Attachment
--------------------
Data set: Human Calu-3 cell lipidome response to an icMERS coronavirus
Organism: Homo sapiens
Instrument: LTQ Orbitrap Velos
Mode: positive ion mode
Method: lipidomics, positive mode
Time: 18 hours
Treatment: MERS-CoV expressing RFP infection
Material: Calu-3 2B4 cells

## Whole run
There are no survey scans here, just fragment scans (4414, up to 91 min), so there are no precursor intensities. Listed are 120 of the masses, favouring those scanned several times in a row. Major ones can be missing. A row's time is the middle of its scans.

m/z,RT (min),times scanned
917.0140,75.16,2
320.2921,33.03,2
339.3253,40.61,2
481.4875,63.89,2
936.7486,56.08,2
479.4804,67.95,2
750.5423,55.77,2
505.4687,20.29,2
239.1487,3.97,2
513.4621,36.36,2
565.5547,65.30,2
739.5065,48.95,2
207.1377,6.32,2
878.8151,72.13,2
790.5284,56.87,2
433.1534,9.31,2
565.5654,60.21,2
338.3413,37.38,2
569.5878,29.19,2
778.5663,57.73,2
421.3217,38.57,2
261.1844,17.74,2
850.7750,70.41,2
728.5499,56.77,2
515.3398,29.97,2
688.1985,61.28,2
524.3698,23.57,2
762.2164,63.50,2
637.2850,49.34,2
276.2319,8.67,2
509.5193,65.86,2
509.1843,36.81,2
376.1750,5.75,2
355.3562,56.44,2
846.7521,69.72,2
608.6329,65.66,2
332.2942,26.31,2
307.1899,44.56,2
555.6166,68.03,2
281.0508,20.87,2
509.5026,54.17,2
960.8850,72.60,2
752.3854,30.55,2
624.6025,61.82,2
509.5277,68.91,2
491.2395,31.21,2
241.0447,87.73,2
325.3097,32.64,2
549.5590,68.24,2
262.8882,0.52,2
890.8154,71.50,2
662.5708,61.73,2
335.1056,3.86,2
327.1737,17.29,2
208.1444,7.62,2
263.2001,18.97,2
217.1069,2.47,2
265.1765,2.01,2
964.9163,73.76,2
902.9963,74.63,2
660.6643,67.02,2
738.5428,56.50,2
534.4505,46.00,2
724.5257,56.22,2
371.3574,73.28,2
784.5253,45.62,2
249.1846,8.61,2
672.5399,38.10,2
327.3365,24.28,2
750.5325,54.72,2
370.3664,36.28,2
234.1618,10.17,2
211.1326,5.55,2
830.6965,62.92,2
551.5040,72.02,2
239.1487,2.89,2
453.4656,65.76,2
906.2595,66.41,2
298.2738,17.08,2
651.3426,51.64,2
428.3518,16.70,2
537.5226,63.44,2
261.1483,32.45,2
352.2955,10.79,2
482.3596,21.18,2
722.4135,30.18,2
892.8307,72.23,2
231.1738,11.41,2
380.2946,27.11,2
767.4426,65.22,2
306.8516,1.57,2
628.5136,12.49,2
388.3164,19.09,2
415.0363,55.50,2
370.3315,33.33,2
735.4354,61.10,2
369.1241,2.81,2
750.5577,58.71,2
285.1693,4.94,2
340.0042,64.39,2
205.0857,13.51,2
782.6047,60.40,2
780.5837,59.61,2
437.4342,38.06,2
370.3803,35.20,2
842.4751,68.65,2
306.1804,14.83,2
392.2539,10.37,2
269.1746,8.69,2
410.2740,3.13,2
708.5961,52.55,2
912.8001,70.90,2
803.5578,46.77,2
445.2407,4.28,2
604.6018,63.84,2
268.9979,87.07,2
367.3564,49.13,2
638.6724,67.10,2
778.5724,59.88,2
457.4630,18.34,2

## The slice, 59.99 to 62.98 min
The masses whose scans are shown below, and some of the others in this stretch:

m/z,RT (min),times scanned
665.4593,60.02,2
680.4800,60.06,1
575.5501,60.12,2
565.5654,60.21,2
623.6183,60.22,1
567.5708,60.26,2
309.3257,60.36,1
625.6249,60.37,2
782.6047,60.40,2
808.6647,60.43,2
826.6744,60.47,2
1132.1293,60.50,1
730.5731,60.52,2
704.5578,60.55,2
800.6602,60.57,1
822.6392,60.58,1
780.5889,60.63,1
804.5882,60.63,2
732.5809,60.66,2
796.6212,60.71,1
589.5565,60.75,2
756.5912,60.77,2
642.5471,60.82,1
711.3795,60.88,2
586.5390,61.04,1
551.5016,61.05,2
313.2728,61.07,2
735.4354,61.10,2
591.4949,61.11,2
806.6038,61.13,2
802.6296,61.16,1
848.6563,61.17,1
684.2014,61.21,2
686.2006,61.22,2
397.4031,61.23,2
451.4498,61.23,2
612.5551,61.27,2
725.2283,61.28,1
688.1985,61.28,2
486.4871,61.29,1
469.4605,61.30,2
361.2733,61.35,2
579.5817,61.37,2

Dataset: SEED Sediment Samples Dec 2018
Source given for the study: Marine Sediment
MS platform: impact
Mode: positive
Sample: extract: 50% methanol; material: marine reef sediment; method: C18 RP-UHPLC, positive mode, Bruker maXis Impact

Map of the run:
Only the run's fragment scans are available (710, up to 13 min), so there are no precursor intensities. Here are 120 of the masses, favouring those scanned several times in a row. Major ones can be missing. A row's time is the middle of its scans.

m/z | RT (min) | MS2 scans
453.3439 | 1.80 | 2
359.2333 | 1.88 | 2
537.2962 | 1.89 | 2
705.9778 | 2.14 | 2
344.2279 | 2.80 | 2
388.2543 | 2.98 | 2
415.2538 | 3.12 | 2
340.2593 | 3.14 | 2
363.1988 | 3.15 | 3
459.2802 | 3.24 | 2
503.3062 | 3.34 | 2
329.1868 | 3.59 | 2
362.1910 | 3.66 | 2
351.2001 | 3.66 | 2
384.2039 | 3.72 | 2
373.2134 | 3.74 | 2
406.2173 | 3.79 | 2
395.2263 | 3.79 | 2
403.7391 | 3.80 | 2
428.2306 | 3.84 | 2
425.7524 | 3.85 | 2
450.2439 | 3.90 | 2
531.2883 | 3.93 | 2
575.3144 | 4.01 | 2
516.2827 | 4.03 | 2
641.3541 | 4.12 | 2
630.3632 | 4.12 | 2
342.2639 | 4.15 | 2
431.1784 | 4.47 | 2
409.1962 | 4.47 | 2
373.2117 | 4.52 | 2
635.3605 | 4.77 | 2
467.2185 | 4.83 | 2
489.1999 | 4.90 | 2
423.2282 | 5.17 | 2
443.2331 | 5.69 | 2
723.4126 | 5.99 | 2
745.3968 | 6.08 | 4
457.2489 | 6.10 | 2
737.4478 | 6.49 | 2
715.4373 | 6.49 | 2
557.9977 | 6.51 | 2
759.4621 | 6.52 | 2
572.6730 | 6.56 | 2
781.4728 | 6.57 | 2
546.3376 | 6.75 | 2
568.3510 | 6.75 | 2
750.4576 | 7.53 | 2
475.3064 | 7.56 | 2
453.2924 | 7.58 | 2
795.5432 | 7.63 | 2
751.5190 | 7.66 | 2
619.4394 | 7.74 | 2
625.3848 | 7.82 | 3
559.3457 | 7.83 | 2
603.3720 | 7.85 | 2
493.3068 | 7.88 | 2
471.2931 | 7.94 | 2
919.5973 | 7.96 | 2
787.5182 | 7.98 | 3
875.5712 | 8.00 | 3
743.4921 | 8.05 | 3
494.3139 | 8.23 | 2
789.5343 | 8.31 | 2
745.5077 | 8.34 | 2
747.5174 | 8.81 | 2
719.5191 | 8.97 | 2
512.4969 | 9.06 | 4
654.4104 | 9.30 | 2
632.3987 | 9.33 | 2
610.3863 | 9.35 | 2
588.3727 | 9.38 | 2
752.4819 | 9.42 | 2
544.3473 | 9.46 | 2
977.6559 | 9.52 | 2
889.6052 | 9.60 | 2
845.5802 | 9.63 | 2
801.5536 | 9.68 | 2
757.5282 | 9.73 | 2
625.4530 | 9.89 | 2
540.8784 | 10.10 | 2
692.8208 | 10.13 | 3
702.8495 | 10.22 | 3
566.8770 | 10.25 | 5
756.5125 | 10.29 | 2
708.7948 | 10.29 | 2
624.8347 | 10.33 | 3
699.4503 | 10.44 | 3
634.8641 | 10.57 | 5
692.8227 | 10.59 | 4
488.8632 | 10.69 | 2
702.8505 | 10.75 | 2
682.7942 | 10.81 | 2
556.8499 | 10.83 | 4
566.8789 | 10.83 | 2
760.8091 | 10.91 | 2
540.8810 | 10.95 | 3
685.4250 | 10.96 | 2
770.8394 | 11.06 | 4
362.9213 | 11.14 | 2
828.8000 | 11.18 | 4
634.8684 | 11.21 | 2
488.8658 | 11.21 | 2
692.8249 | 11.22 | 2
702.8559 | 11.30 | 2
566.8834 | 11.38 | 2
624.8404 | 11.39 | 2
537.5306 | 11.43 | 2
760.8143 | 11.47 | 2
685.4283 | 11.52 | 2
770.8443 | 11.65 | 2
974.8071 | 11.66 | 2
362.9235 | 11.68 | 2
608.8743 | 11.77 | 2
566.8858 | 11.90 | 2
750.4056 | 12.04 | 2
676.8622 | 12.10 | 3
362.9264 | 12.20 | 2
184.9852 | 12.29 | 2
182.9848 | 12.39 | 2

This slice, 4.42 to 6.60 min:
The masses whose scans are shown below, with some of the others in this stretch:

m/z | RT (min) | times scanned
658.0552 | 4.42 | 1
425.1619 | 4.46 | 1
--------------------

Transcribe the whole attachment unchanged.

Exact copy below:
Data set: Human Calu-3 cell lipidome response to an icMERS coronavirus
Organism: Homo sapiens
Instrument: LTQ Orbitrap Velos
Mode: positive ion mode
Method: lipidomics, positive mode
Time: 18 hours
Treatment: MERS-CoV expressing RFP infection
Material: Calu-3 2B4 cells

## Whole run
There are no survey scans here, just fragment scans (4414, up to 91 min), so there are no precursor intensities. Listed are 120 of the masses, favouring those scanned several times in a row. Major ones can be missing. A row's time is the middle of its scans.

m/z,RT (min),times scanned
917.0140,75.16,2
320.2921,33.03,2
339.3253,40.61,2
481.4875,63.89,2
936.7486,56.08,2
479.4804,67.95,2
750.5423,55.77,2
505.4687,20.29,2
239.1487,3.97,2
513.4621,36.36,2
565.5547,65.30,2
739.5065,48.95,2
207.1377,6.32,2
878.8151,72.13,2
790.5284,56.87,2
433.1534,9.31,2
565.5654,60.21,2
338.3413,37.38,2
569.5878,29.19,2
778.5663,57.73,2
421.3217,38.57,2
261.1844,17.74,2
850.7750,70.41,2
728.5499,56.77,2
515.3398,29.97,2
688.1985,61.28,2
524.3698,23.57,2
762.2164,63.50,2
637.2850,49.34,2
276.2319,8.67,2
509.5193,65.86,2
509.1843,36.81,2
376.1750,5.75,2
355.3562,56.44,2
846.7521,69.72,2
608.6329,65.66,2
332.2942,26.31,2
307.1899,44.56,2
555.6166,68.03,2
281.0508,20.87,2
509.5026,54.17,2
960.8850,72.60,2
752.3854,30.55,2
624.6025,61.82,2
509.5277,68.91,2
491.2395,31.21,2
241.0447,87.73,2
325.3097,32.64,2
549.5590,68.24,2
262.8882,0.52,2
890.8154,71.50,2
662.5708,61.73,2
335.1056,3.86,2
327.1737,17.29,2
208.1444,7.62,2
263.2001,18.97,2
217.1069,2.47,2
265.1765,2.01,2
964.9163,73.76,2
902.9963,74.63,2
660.6643,67.02,2
738.5428,56.50,2
534.4505,46.00,2
724.5257,56.22,2
371.3574,73.28,2
784.5253,45.62,2
249.1846,8.61,2
672.5399,38.10,2
327.3365,24.28,2
750.5325,54.72,2
370.3664,36.28,2
234.1618,10.17,2
211.1326,5.55,2
830.6965,62.92,2
551.5040,72.02,2
239.1487,2.89,2
453.4656,65.76,2
906.2595,66.41,2
298.2738,17.08,2
651.3426,51.64,2
428.3518,16.70,2
537.5226,63.44,2
261.1483,32.45,2
352.2955,10.79,2
482.3596,21.18,2
722.4135,30.18,2
892.8307,72.23,2
231.1738,11.41,2
380.2946,27.11,2
767.4426,65.22,2
306.8516,1.57,2
628.5136,12.49,2
388.3164,19.09,2
415.0363,55.50,2
370.3315,33.33,2
735.4354,61.10,2
369.1241,2.81,2
750.5577,58.71,2
285.1693,4.94,2
340.0042,64.39,2
205.0857,13.51,2
782.6047,60.40,2
780.5837,59.61,2
437.4342,38.06,2
370.3803,35.20,2
842.4751,68.65,2
306.1804,14.83,2
392.2539,10.37,2
269.1746,8.69,2
410.2740,3.13,2
708.5961,52.55,2
912.8001,70.90,2
803.5578,46.77,2
445.2407,4.28,2
604.6018,63.84,2
268.9979,87.07,2
367.3564,49.13,2
638.6724,67.10,2
778.5724,59.88,2
457.4630,18.34,2

## The slice, 59.99 to 62.98 min
The masses whose scans are shown below, and some of the others in this stretch:

m/z,RT (min),times scanned
665.4593,60.02,2
680.4800,60.06,1
575.5501,60.12,2
565.5654,60.21,2
623.6183,60.22,1
567.5708,60.26,2
309.3257,60.36,1
625.6249,60.37,2
782.6047,60.40,2
808.6647,60.43,2
826.6744,60.47,2
1132.1293,60.50,1
730.5731,60.52,2
704.5578,60.55,2
800.6602,60.57,1
822.6392,60.58,1
780.5889,60.63,1
804.5882,60.63,2
732.5809,60.66,2
796.6212,60.71,1
589.5565,60.75,2
756.5912,60.77,2
642.5471,60.82,1
711.3795,60.88,2
586.5390,61.04,1
551.5016,61.05,2
313.2728,61.07,2
735.4354,61.10,2
591.4949,61.11,2
806.6038,61.13,2
802.6296,61.16,1
848.6563,61.17,1
684.2014,61.21,2
686.2006,61.22,2
397.4031,61.23,2
451.4498,61.23,2
612.5551,61.27,2
725.2283,61.28,1
688.1985,61.28,2
486.4871,61.29,1
469.4605,61.30,2
361.2733,61.35,2
579.5817,61.37,2

Dataset: SEED Sediment Samples Dec 2018
Source given for the study: Marine Sediment
MS platform: impact
Mode: positive
Sample: extract: 50% methanol; material: marine reef sediment; method: C18 RP-UHPLC, positive mode, Bruker maXis Impact

Map of the run:
Only the run's fragment scans are available (710, up to 13 min), so there are no precursor intensities. Here are 120 of the masses, favouring those scanned several times in a row. Major ones can be missing. A row's time is the middle of its scans.

m/z | RT (min) | MS2 scans
453.3439 | 1.80 | 2
359.2333 | 1.88 | 2
537.2962 | 1.89 | 2
705.9778 | 2.14 | 2
344.2279 | 2.80 | 2
388.2543 | 2.98 | 2
415.2538 | 3.12 | 2
340.2593 | 3.14 | 2
363.1988 | 3.15 | 3
459.2802 | 3.24 | 2
503.3062 | 3.34 | 2
329.1868 | 3.59 | 2
362.1910 | 3.66 | 2
351.2001 | 3.66 | 2
384.2039 | 3.72 | 2
373.2134 | 3.74 | 2
406.2173 | 3.79 | 2
395.2263 | 3.79 | 2
403.7391 | 3.80 | 2
428.2306 | 3.84 | 2
425.7524 | 3.85 | 2
450.2439 | 3.90 | 2
531.2883 | 3.93 | 2
575.3144 | 4.01 | 2
516.2827 | 4.03 | 2
641.3541 | 4.12 | 2
630.3632 | 4.12 | 2
342.2639 | 4.15 | 2
431.1784 | 4.47 | 2
409.1962 | 4.47 | 2
373.2117 | 4.52 | 2
635.3605 | 4.77 | 2
467.2185 | 4.83 | 2
489.1999 | 4.90 | 2
423.2282 | 5.17 | 2
443.2331 | 5.69 | 2
723.4126 | 5.99 | 2
745.3968 | 6.08 | 4
457.2489 | 6.10 | 2
737.4478 | 6.49 | 2
715.4373 | 6.49 | 2
557.9977 | 6.51 | 2
759.4621 | 6.52 | 2
572.6730 | 6.56 | 2
781.4728 | 6.57 | 2
546.3376 | 6.75 | 2
568.3510 | 6.75 | 2
750.4576 | 7.53 | 2
475.3064 | 7.56 | 2
453.2924 | 7.58 | 2
795.5432 | 7.63 | 2
751.5190 | 7.66 | 2
619.4394 | 7.74 | 2
625.3848 | 7.82 | 3
559.3457 | 7.83 | 2
603.3720 | 7.85 | 2
493.3068 | 7.88 | 2
471.2931 | 7.94 | 2
919.5973 | 7.96 | 2
787.5182 | 7.98 | 3
875.5712 | 8.00 | 3
743.4921 | 8.05 | 3
494.3139 | 8.23 | 2
789.5343 | 8.31 | 2
745.5077 | 8.34 | 2
747.5174 | 8.81 | 2
719.5191 | 8.97 | 2
512.4969 | 9.06 | 4
654.4104 | 9.30 | 2
632.3987 | 9.33 | 2
610.3863 | 9.35 | 2
588.3727 | 9.38 | 2
752.4819 | 9.42 | 2
544.3473 | 9.46 | 2
977.6559 | 9.52 | 2
889.6052 | 9.60 | 2
845.5802 | 9.63 | 2
801.5536 | 9.68 | 2
757.5282 | 9.73 | 2
625.4530 | 9.89 | 2
540.8784 | 10.10 | 2
692.8208 | 10.13 | 3
702.8495 | 10.22 | 3
566.8770 | 10.25 | 5
756.5125 | 10.29 | 2
708.7948 | 10.29 | 2
624.8347 | 10.33 | 3
699.4503 | 10.44 | 3
634.8641 | 10.57 | 5
692.8227 | 10.59 | 4
488.8632 | 10.69 | 2
702.8505 | 10.75 | 2
682.7942 | 10.81 | 2
556.8499 | 10.83 | 4
566.8789 | 10.83 | 2
760.8091 | 10.91 | 2
540.8810 | 10.95 | 3
685.4250 | 10.96 | 2
770.8394 | 11.06 | 4
362.9213 | 11.14 | 2
828.8000 | 11.18 | 4
634.8684 | 11.21 | 2
488.8658 | 11.21 | 2
692.8249 | 11.22 | 2
702.8559 | 11.30 | 2
566.8834 | 11.38 | 2
624.8404 | 11.39 | 2
537.5306 | 11.43 | 2
760.8143 | 11.47 | 2
685.4283 | 11.52 | 2
770.8443 | 11.65 | 2
974.8071 | 11.66 | 2
362.9235 | 11.68 | 2
608.8743 | 11.77 | 2
566.8858 | 11.90 | 2
750.4056 | 12.04 | 2
676.8622 | 12.10 | 3
362.9264 | 12.20 | 2
184.9852 | 12.29 | 2
182.9848 | 12.39 | 2

This slice, 4.42 to 6.60 min:
The masses whose scans are shown below, with some of the others in this stretch:

m/z | RT (min) | times scanned
658.0552 | 4.42 | 1
425.1619 | 4.46 | 1